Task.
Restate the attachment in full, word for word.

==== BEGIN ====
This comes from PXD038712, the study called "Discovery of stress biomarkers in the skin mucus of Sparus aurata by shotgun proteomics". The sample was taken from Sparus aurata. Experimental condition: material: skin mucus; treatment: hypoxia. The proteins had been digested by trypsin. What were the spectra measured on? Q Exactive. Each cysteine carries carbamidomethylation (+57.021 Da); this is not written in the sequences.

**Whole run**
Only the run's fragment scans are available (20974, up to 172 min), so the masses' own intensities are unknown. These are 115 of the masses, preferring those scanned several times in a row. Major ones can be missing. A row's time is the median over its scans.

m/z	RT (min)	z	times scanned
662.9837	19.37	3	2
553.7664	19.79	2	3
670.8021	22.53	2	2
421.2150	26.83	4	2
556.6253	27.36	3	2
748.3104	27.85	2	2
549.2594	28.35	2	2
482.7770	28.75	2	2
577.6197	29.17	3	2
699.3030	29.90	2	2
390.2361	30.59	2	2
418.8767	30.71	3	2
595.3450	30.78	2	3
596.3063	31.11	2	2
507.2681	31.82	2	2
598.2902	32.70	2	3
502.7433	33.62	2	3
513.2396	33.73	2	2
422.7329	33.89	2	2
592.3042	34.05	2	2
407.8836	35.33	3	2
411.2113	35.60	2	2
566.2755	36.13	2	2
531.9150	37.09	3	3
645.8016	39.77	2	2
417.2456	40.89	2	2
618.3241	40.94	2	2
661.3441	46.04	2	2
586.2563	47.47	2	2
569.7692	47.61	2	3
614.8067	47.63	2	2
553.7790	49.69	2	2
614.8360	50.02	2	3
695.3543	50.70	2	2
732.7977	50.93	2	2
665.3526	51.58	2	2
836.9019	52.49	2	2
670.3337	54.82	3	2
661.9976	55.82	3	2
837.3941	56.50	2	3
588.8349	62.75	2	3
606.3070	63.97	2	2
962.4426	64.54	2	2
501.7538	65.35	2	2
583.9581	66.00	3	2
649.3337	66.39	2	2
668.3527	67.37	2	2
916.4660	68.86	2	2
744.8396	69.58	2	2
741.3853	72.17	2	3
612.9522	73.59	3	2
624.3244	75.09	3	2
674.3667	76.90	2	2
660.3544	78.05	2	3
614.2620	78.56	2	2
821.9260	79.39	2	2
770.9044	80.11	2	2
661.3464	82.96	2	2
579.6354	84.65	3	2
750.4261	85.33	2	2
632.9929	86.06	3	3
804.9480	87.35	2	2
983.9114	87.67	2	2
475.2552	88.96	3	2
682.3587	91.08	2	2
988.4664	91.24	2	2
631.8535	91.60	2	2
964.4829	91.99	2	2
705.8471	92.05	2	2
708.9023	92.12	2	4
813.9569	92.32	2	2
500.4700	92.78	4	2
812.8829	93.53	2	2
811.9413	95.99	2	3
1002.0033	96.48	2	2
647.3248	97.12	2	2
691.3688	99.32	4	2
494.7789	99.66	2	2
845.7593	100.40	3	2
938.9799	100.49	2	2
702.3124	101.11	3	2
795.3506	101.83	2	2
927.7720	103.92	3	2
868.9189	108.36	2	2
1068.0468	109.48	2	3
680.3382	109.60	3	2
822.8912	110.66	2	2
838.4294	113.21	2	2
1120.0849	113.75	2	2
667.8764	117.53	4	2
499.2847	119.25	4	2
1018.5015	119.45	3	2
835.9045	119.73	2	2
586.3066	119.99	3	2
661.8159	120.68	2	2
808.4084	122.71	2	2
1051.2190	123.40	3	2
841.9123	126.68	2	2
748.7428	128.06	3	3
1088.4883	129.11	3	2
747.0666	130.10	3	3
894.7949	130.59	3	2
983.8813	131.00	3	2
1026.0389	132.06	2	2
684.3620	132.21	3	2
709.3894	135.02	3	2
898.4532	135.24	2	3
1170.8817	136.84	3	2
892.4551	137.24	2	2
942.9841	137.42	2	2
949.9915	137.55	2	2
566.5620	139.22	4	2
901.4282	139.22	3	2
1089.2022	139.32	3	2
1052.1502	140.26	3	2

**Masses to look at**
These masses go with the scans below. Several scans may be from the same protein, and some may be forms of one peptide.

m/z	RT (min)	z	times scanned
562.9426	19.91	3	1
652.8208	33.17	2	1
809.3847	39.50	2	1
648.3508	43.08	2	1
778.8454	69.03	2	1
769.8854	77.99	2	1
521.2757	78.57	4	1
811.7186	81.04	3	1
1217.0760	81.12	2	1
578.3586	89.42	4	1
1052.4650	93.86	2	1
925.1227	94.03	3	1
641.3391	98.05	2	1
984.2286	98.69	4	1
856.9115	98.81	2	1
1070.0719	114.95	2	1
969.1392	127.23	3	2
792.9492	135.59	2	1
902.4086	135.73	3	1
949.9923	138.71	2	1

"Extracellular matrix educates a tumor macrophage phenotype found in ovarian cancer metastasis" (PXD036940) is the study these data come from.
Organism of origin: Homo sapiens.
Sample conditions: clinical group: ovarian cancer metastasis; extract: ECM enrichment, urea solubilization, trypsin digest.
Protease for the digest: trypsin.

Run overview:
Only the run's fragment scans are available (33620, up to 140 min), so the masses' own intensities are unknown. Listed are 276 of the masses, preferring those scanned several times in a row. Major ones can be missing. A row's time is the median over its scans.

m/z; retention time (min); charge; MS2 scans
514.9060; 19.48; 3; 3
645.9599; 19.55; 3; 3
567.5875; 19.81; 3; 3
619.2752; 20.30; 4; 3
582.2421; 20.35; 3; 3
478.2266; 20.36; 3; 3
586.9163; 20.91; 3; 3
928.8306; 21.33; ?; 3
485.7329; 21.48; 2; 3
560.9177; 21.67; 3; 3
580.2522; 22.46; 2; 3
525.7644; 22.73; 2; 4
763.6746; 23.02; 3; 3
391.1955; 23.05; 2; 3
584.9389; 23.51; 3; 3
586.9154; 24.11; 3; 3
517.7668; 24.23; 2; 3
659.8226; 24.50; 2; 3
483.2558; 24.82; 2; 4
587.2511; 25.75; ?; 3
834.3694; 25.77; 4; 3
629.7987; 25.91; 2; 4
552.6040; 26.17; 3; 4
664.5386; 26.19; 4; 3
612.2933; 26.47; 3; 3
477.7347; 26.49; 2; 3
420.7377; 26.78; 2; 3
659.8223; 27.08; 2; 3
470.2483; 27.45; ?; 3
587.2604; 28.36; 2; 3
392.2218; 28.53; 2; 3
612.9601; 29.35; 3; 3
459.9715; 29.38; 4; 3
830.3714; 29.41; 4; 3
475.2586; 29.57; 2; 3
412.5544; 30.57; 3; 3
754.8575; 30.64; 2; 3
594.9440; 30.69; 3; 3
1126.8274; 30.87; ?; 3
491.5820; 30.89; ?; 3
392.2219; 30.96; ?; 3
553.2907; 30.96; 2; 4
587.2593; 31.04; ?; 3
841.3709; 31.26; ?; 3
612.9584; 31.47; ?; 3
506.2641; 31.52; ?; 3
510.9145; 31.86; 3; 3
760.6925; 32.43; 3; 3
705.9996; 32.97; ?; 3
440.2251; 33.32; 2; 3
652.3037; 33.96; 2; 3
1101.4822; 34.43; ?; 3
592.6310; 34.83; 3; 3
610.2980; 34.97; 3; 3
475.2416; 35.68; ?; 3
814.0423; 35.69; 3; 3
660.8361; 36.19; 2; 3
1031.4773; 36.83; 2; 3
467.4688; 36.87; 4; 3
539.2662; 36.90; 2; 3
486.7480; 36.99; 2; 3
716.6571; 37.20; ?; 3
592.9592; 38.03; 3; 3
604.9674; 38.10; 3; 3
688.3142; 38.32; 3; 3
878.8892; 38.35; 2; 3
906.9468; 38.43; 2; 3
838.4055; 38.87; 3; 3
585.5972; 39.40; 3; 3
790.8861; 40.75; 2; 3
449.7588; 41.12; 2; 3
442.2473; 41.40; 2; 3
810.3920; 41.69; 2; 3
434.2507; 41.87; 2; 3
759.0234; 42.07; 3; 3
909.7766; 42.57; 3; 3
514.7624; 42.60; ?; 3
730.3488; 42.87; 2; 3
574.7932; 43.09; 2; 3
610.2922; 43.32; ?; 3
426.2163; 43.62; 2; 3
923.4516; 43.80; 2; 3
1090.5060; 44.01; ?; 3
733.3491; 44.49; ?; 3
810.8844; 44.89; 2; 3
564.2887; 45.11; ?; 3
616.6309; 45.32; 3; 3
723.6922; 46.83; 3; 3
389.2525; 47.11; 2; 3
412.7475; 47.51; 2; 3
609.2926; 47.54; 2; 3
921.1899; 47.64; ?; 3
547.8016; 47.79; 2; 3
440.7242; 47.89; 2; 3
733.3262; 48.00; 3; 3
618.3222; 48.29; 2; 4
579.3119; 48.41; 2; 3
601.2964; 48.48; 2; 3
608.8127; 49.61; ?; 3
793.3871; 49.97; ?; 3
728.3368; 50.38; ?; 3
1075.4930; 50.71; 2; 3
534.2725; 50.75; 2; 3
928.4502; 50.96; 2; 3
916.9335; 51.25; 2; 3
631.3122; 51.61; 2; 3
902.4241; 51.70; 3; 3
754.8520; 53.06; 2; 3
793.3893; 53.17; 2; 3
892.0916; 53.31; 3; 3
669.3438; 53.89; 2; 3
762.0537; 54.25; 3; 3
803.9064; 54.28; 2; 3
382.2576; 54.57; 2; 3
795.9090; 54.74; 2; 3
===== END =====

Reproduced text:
This comes from PXD038712, the study called "Discovery of stress biomarkers in the skin mucus of Sparus aurata by shotgun proteomics". The sample was taken from Sparus aurata. Experimental condition: material: skin mucus; treatment: hypoxia. The proteins had been digested by trypsin. What were the spectra measured on? Q Exactive. Each cysteine carries carbamidomethylation (+57.021 Da); this is not written in the sequences.

**Whole run**
Only the run's fragment scans are available (20974, up to 172 min), so the masses' own intensities are unknown. These are 115 of the masses, preferring those scanned several times in a row. Major ones can be missing. A row's time is the median over its scans.

m/z	RT (min)	z	times scanned
662.9837	19.37	3	2
553.7664	19.79	2	3
670.8021	22.53	2	2
421.2150	26.83	4	2
556.6253	27.36	3	2
748.3104	27.85	2	2
549.2594	28.35	2	2
482.7770	28.75	2	2
577.6197	29.17	3	2
699.3030	29.90	2	2
390.2361	30.59	2	2
418.8767	30.71	3	2
595.3450	30.78	2	3
596.3063	31.11	2	2
507.2681	31.82	2	2
598.2902	32.70	2	3
502.7433	33.62	2	3
513.2396	33.73	2	2
422.7329	33.89	2	2
592.3042	34.05	2	2
407.8836	35.33	3	2
411.2113	35.60	2	2
566.2755	36.13	2	2
531.9150	37.09	3	3
645.8016	39.77	2	2
417.2456	40.89	2	2
618.3241	40.94	2	2
661.3441	46.04	2	2
586.2563	47.47	2	2
569.7692	47.61	2	3
614.8067	47.63	2	2
553.7790	49.69	2	2
614.8360	50.02	2	3
695.3543	50.70	2	2
732.7977	50.93	2	2
665.3526	51.58	2	2
836.9019	52.49	2	2
670.3337	54.82	3	2
661.9976	55.82	3	2
837.3941	56.50	2	3
588.8349	62.75	2	3
606.3070	63.97	2	2
962.4426	64.54	2	2
501.7538	65.35	2	2
583.9581	66.00	3	2
649.3337	66.39	2	2
668.3527	67.37	2	2
916.4660	68.86	2	2
744.8396	69.58	2	2
741.3853	72.17	2	3
612.9522	73.59	3	2
624.3244	75.09	3	2
674.3667	76.90	2	2
660.3544	78.05	2	3
614.2620	78.56	2	2
821.9260	79.39	2	2
770.9044	80.11	2	2
661.3464	82.96	2	2
579.6354	84.65	3	2
750.4261	85.33	2	2
632.9929	86.06	3	3
804.9480	87.35	2	2
983.9114	87.67	2	2
475.2552	88.96	3	2
682.3587	91.08	2	2
988.4664	91.24	2	2
631.8535	91.60	2	2
964.4829	91.99	2	2
705.8471	92.05	2	2
708.9023	92.12	2	4
813.9569	92.32	2	2
500.4700	92.78	4	2
812.8829	93.53	2	2
811.9413	95.99	2	3
1002.0033	96.48	2	2
647.3248	97.12	2	2
691.3688	99.32	4	2
494.7789	99.66	2	2
845.7593	100.40	3	2
938.9799	100.49	2	2
702.3124	101.11	3	2
795.3506	101.83	2	2
927.7720	103.92	3	2
868.9189	108.36	2	2
1068.0468	109.48	2	3
680.3382	109.60	3	2
822.8912	110.66	2	2
838.4294	113.21	2	2
1120.0849	113.75	2	2
667.8764	117.53	4	2
499.2847	119.25	4	2
1018.5015	119.45	3	2
835.9045	119.73	2	2
586.3066	119.99	3	2
661.8159	120.68	2	2
808.4084	122.71	2	2
1051.2190	123.40	3	2
841.9123	126.68	2	2
748.7428	128.06	3	3
1088.4883	129.11	3	2
747.0666	130.10	3	3
894.7949	130.59	3	2
983.8813	131.00	3	2
1026.0389	132.06	2	2
684.3620	132.21	3	2
709.3894	135.02	3	2
898.4532	135.24	2	3
1170.8817	136.84	3	2
892.4551	137.24	2	2
942.9841	137.42	2	2
949.9915	137.55	2	2
566.5620	139.22	4	2
901.4282	139.22	3	2
1089.2022	139.32	3	2
1052.1502	140.26	3	2

**Masses to look at**
These masses go with the scans below. Several scans may be from the same protein, and some may be forms of one peptide.

m/z	RT (min)	z	times scanned
562.9426	19.91	3	1
652.8208	33.17	2	1
809.3847	39.50	2	1
648.3508	43.08	2	1
778.8454	69.03	2	1
769.8854	77.99	2	1
521.2757	78.57	4	1
811.7186	81.04	3	1
1217.0760	81.12	2	1
578.3586	89.42	4	1
1052.4650	93.86	2	1
925.1227	94.03	3	1
641.3391	98.05	2	1
984.2286	98.69	4	1
856.9115	98.81	2	1
1070.0719	114.95	2	1
969.1392	127.23	3	2
792.9492	135.59	2	1
902.4086	135.73	3	1
949.9923	138.71	2	1

"Extracellular matrix educates a tumor macrophage phenotype found in ovarian cancer metastasis" (PXD036940) is the study these data come from.
Organism of origin: Homo sapiens.
Sample conditions: clinical group: ovarian cancer metastasis; extract: ECM enrichment, urea solubilization, trypsin digest.
Protease for the digest: trypsin.

Run overview:
Only the run's fragment scans are available (33620, up to 140 min), so the masses' own intensities are unknown. Listed are 276 of the masses, preferring those scanned several times in a row. Major ones can be missing. A row's time is the median over its scans.

m/z; retention time (min); charge; MS2 scans
514.9060; 19.48; 3; 3
645.9599; 19.55; 3; 3
567.5875; 19.81; 3; 3
619.2752; 20.30; 4; 3
582.2421; 20.35; 3; 3
478.2266; 20.36; 3; 3
586.9163; 20.91; 3; 3
928.8306; 21.33; ?; 3
485.7329; 21.48; 2; 3
560.9177; 21.67; 3; 3
580.2522; 22.46; 2; 3
525.7644; 22.73; 2; 4
763.6746; 23.02; 3; 3
391.1955; 23.05; 2; 3
584.9389; 23.51; 3; 3
586.9154; 24.11; 3; 3
517.7668; 24.23; 2; 3
659.8226; 24.50; 2; 3
483.2558; 24.82; 2; 4
587.2511; 25.75; ?; 3
834.3694; 25.77; 4; 3
629.7987; 25.91; 2; 4
552.6040; 26.17; 3; 4
664.5386; 26.19; 4; 3
612.2933; 26.47; 3; 3
477.7347; 26.49; 2; 3
420.7377; 26.78; 2; 3
659.8223; 27.08; 2; 3
470.2483; 27.45; ?; 3
587.2604; 28.36; 2; 3
392.2218; 28.53; 2; 3
612.9601; 29.35; 3; 3
459.9715; 29.38; 4; 3
830.3714; 29.41; 4; 3
475.2586; 29.57; 2; 3
412.5544; 30.57; 3; 3
754.8575; 30.64; 2; 3
594.9440; 30.69; 3; 3
1126.8274; 30.87; ?; 3
491.5820; 30.89; ?; 3
392.2219; 30.96; ?; 3
553.2907; 30.96; 2; 4
587.2593; 31.04; ?; 3
841.3709; 31.26; ?; 3
612.9584; 31.47; ?; 3
506.2641; 31.52; ?; 3
510.9145; 31.86; 3; 3
760.6925; 32.43; 3; 3
705.9996; 32.97; ?; 3
440.2251; 33.32; 2; 3
652.3037; 33.96; 2; 3
1101.4822; 34.43; ?; 3
592.6310; 34.83; 3; 3
610.2980; 34.97; 3; 3
475.2416; 35.68; ?; 3
814.0423; 35.69; 3; 3
660.8361; 36.19; 2; 3
1031.4773; 36.83; 2; 3
467.4688; 36.87; 4; 3
539.2662; 36.90; 2; 3
486.7480; 36.99; 2; 3
716.6571; 37.20; ?; 3
592.9592; 38.03; 3; 3
604.9674; 38.10; 3; 3
688.3142; 38.32; 3; 3
878.8892; 38.35; 2; 3
906.9468; 38.43; 2; 3
838.4055; 38.87; 3; 3
585.5972; 39.40; 3; 3
790.8861; 40.75; 2; 3
449.7588; 41.12; 2; 3
442.2473; 41.40; 2; 3
810.3920; 41.69; 2; 3
434.2507; 41.87; 2; 3
759.0234; 42.07; 3; 3
909.7766; 42.57; 3; 3
514.7624; 42.60; ?; 3
730.3488; 42.87; 2; 3
574.7932; 43.09; 2; 3
610.2922; 43.32; ?; 3
426.2163; 43.62; 2; 3
923.4516; 43.80; 2; 3
1090.5060; 44.01; ?; 3
733.3491; 44.49; ?; 3
810.8844; 44.89; 2; 3
564.2887; 45.11; ?; 3
616.6309; 45.32; 3; 3
723.6922; 46.83; 3; 3
389.2525; 47.11; 2; 3
412.7475; 47.51; 2; 3
609.2926; 47.54; 2; 3
921.1899; 47.64; ?; 3
547.8016; 47.79; 2; 3
440.7242; 47.89; 2; 3
733.3262; 48.00; 3; 3
618.3222; 48.29; 2; 4
579.3119; 48.41; 2; 3
601.2964; 48.48; 2; 3
608.8127; 49.61; ?; 3
793.3871; 49.97; ?; 3
728.3368; 50.38; ?; 3
1075.4930; 50.71; 2; 3
534.2725; 50.75; 2; 3
928.4502; 50.96; 2; 3
916.9335; 51.25; 2; 3
631.3122; 51.61; 2; 3
902.4241; 51.70; 3; 3
754.8520; 53.06; 2; 3
793.3893; 53.17; 2; 3
892.0916; 53.31; 3; 3
669.3438; 53.89; 2; 3
762.0537; 54.25; 3; 3
803.9064; 54.28; 2; 3
382.2576; 54.57; 2; 3
795.9090; 54.74; 2; 3